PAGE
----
Research Article | Open Access
Comparison of ExPress Mini-Device Implantation Alone or Combined with Phacoemulsification for the Treatment of Open-Angle Glaucoma
We propose comparative assessment of the effectiveness of two surgical methods for the treatment of open-angle glaucoma: (1) ExPress mini-device implantation combined with phacoemulsification and (2) ExPress mini-device implantation alone. In this prospective study, 81 patients (88 phakic eyes) with uncontrolled open-angle glaucoma enrolled for surgery. They were assigned two groups, those with coexisting cataracts (46 eyes; P-ExPress group) and those with glaucoma alone (42 eyes; ExPress group). The follow-up period was 12.9 ± 0.4 months in P-ExPress and 12.2 ± 0.6 months in ExPress group. In both groups the following parameters were measured: best corrected visual acuity (BCVA), intraocular pressure (IOP), number of complications and necessary postoperative interventions, and number of glaucoma medications. The IOP at the end of follow-up was similar in both groups (18.8 ± 5.9 versus 18.1 ± 4.8 mmHg; ). There were no statistical differences in the average number of glaucoma medications between ExPress and P-ExPress groups (0.9 ± 1.65 versus 1.3 ± 1.7; ) as well as in the number of postoperative complications (26 versus 21%; in the P-ExPress and ExPress groups, resp.). Both methods are safe and effective for the surgical treatment of open-angle glaucoma. Coexistence of cataracts does not constitute a compelling contraindication for combined surgery.
Chronic open-angle glaucoma is caused by increased outflow resistance of aqueous humor which results in increased intraocular pressure (IOP). This can generally lead to damage of the optic nerve and eventually blindness. The aim of treatment is to reduce IOP in order to prevent optic nerve damage. Surgery is indicated when the optimal pharmacological treatment fails to control IOP or when a patient is intolerant to the prescribed medications.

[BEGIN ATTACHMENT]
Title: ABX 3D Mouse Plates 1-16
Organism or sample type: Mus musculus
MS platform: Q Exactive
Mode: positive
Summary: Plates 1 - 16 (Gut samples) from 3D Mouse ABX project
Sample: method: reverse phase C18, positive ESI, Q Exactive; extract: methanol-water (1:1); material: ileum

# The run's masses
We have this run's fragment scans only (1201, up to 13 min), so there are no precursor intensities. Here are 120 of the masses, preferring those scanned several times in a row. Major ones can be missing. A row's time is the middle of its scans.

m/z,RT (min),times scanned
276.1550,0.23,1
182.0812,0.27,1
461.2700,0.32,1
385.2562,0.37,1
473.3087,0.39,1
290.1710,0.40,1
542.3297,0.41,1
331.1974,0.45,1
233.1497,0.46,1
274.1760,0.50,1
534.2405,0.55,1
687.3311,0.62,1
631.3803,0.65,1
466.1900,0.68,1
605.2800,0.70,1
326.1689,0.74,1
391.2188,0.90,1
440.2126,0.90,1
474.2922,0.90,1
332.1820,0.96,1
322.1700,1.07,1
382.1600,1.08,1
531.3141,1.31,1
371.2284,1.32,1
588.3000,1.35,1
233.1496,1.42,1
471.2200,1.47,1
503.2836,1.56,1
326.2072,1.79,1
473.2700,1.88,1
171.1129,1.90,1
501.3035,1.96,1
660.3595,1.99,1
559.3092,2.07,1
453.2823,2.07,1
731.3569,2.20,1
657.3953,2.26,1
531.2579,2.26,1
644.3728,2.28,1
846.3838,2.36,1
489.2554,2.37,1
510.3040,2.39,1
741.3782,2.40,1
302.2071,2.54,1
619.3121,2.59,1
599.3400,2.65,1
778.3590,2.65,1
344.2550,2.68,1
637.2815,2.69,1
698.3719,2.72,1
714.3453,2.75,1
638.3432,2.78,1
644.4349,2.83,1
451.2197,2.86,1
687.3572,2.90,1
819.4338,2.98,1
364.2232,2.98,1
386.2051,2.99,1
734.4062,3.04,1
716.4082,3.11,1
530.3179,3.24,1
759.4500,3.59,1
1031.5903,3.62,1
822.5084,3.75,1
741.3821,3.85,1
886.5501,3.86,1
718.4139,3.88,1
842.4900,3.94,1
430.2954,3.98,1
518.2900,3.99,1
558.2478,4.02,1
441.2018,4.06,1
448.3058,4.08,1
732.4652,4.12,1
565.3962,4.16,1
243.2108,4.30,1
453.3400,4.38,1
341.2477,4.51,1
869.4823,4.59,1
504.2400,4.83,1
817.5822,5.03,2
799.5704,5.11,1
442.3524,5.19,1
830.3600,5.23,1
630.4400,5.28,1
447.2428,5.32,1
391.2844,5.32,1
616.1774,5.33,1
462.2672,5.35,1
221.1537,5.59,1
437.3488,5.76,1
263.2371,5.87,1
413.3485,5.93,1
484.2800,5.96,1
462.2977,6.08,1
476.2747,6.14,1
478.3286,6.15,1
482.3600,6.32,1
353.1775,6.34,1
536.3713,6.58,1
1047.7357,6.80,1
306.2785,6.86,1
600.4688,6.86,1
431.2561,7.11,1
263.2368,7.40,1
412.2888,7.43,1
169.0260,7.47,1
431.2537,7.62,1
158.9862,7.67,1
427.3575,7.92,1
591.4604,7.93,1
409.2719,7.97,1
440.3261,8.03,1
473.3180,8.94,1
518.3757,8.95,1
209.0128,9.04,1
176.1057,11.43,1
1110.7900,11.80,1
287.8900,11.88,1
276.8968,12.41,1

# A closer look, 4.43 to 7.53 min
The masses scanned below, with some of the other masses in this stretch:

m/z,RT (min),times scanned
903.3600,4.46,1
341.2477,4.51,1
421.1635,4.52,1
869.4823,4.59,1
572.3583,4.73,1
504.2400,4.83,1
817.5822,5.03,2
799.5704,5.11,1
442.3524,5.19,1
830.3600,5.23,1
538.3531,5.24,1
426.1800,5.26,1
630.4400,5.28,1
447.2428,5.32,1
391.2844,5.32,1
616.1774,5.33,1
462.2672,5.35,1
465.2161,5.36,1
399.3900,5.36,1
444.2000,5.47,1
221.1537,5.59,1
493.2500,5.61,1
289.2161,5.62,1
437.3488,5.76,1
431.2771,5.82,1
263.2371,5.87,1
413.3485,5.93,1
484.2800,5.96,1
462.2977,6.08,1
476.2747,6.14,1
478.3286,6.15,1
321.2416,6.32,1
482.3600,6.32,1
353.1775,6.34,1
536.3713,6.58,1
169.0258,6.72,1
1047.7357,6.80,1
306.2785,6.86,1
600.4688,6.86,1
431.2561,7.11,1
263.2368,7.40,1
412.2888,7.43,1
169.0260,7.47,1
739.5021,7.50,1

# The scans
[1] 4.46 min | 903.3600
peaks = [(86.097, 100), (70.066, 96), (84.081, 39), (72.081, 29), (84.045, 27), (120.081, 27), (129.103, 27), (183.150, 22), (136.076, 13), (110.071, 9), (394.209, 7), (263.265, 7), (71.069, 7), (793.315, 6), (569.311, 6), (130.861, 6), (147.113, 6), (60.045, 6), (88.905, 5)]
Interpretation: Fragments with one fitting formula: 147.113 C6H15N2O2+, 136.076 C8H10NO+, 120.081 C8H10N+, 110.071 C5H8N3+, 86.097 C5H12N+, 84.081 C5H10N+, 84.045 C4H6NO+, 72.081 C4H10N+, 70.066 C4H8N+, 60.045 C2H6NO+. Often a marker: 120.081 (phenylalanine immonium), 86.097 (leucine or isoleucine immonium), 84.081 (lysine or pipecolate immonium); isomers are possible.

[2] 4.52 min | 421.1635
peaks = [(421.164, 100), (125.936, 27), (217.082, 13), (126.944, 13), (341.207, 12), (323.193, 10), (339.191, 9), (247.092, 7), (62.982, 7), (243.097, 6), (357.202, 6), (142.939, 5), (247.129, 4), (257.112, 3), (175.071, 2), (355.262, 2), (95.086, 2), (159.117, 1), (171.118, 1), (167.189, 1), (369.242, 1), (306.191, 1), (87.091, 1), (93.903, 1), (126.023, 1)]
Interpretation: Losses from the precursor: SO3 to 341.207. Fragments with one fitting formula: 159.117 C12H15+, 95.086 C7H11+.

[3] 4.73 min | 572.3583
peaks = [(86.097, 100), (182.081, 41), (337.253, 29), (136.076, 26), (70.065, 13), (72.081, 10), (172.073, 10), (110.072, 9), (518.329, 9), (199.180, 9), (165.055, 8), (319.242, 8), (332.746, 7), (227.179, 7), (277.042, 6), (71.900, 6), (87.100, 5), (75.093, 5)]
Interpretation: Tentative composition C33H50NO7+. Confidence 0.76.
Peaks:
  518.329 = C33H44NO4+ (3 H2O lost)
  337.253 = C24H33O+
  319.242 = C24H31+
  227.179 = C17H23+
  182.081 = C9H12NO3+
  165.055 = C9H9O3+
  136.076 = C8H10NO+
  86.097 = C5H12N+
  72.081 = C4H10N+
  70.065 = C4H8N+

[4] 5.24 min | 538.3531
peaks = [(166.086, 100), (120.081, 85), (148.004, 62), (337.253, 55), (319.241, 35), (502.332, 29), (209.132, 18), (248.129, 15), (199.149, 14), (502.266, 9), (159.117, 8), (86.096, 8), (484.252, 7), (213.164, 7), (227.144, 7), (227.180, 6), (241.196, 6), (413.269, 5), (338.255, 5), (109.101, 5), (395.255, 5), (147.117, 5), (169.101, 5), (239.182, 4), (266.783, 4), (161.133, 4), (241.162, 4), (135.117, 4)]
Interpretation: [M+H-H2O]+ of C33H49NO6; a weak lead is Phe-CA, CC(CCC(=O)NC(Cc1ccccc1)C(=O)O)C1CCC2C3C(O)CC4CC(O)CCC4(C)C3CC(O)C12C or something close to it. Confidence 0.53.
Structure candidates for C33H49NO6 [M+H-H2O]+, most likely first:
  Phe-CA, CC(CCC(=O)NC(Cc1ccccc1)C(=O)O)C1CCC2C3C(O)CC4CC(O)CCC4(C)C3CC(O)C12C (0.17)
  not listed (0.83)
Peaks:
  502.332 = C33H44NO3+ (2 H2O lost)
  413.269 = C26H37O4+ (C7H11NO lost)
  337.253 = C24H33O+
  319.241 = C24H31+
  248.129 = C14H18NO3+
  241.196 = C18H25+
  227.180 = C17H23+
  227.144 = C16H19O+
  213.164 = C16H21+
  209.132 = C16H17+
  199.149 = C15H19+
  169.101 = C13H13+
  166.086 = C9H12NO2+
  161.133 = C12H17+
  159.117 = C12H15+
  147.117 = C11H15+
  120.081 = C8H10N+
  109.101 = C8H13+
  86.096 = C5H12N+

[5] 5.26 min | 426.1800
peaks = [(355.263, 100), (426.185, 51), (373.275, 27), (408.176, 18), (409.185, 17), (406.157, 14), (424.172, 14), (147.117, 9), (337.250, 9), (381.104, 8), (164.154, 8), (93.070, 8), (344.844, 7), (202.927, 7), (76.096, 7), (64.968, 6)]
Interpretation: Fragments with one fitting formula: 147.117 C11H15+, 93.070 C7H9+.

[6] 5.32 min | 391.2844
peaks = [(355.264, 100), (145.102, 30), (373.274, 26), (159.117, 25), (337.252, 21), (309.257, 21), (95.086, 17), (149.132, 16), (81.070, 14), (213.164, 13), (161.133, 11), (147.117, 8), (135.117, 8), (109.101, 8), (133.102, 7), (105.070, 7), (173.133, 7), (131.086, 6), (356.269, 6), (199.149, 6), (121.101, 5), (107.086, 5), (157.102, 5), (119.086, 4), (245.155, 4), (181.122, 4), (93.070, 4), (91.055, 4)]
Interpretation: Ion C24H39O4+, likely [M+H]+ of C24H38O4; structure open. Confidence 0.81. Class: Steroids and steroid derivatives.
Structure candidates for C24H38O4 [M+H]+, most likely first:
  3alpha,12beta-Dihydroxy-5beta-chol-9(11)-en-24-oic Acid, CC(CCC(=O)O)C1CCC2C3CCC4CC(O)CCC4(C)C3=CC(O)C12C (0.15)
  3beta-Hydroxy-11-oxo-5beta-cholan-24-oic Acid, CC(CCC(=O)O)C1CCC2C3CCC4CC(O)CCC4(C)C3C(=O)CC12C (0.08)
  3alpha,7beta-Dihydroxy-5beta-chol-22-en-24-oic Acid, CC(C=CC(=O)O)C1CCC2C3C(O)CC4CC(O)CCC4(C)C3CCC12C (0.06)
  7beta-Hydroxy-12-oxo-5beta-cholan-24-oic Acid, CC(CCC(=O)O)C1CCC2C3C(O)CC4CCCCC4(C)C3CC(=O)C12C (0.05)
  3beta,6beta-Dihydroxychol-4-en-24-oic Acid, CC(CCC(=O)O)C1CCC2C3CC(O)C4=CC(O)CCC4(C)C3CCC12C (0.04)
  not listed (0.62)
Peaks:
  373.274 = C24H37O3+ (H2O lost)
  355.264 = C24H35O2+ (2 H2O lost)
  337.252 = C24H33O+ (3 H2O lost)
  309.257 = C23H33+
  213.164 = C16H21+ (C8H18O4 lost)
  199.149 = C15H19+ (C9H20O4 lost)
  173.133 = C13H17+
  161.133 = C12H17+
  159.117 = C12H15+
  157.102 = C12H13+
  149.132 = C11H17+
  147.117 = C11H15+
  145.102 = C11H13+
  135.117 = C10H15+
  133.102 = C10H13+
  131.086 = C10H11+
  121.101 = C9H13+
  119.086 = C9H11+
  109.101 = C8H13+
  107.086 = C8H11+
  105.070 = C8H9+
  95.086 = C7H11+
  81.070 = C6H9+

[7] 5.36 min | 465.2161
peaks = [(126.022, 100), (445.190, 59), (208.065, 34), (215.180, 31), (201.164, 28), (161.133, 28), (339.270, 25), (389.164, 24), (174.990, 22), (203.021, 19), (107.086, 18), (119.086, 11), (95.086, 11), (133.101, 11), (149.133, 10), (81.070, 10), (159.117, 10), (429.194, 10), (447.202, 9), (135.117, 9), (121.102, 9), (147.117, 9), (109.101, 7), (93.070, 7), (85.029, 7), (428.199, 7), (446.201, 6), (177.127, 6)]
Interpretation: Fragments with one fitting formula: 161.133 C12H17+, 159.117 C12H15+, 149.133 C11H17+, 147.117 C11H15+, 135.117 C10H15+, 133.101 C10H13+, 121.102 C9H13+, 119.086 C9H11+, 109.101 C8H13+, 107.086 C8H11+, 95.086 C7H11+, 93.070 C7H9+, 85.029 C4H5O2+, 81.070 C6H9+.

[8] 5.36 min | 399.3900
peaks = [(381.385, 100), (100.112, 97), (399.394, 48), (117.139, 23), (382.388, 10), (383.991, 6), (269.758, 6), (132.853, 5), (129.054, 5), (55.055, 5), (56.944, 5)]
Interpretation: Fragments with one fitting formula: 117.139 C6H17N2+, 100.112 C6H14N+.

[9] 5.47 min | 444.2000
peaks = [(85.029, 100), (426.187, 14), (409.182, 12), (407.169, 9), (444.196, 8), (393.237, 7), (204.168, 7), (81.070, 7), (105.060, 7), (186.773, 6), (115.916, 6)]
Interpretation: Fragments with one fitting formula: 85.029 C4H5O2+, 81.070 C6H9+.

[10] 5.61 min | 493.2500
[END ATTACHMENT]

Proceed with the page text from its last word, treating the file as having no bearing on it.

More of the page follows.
The ExPress miniature shunt device was introduced in 2002 for the surgical treatment of glaucoma and as a modern alternative to traditional trabeculectomy. The device is a 2.96 mm stainless steel tube with a 400 μm external diameter and 50 μm internal diameter . Initially, this device was implanted subconjunctivally [2–4]. However, due to a substantial number of complications , the surgical technique was modified and current standard practice is implantation in the anterior chamber under a scleral flap [6, 7]. The ExPress device shunts aqueous humor away from the anterior chamber through a permanently open tube and is at least as efficacious at lowering IOP as conventional trabeculectomy but produces less tissue trauma . ExPress implants have been used in emergencies where trabeculectomy failed or had a high probability of failure. At present, ExPress implants are frequently the first-choice surgical procedure for open-angle glaucoma.
In older people glaucoma and cataracts often present concomitantly, and patients require treatment for both conditions. The aim of the current study was to determine if combined glaucoma (ExPress implants) and cataract surgery (phacoemulsification with intraocular lens implantation) was as efficacious as glaucoma surgery alone.
2. Materials and Methods
The tenets of the World Medical Association Declaration of Helsinki and the principles developed by the European Union entitled Good Clinical Practice for Trials on Medical Products in the European Community were followed in this study. The project was approved by the Bioethics Committee of the Medical University of Białystok. The participants signed a written consent form to take part in the study, which lasted at least 12 months. They were informed about the treatment methods, anticipated outcome, and potential disadvantages.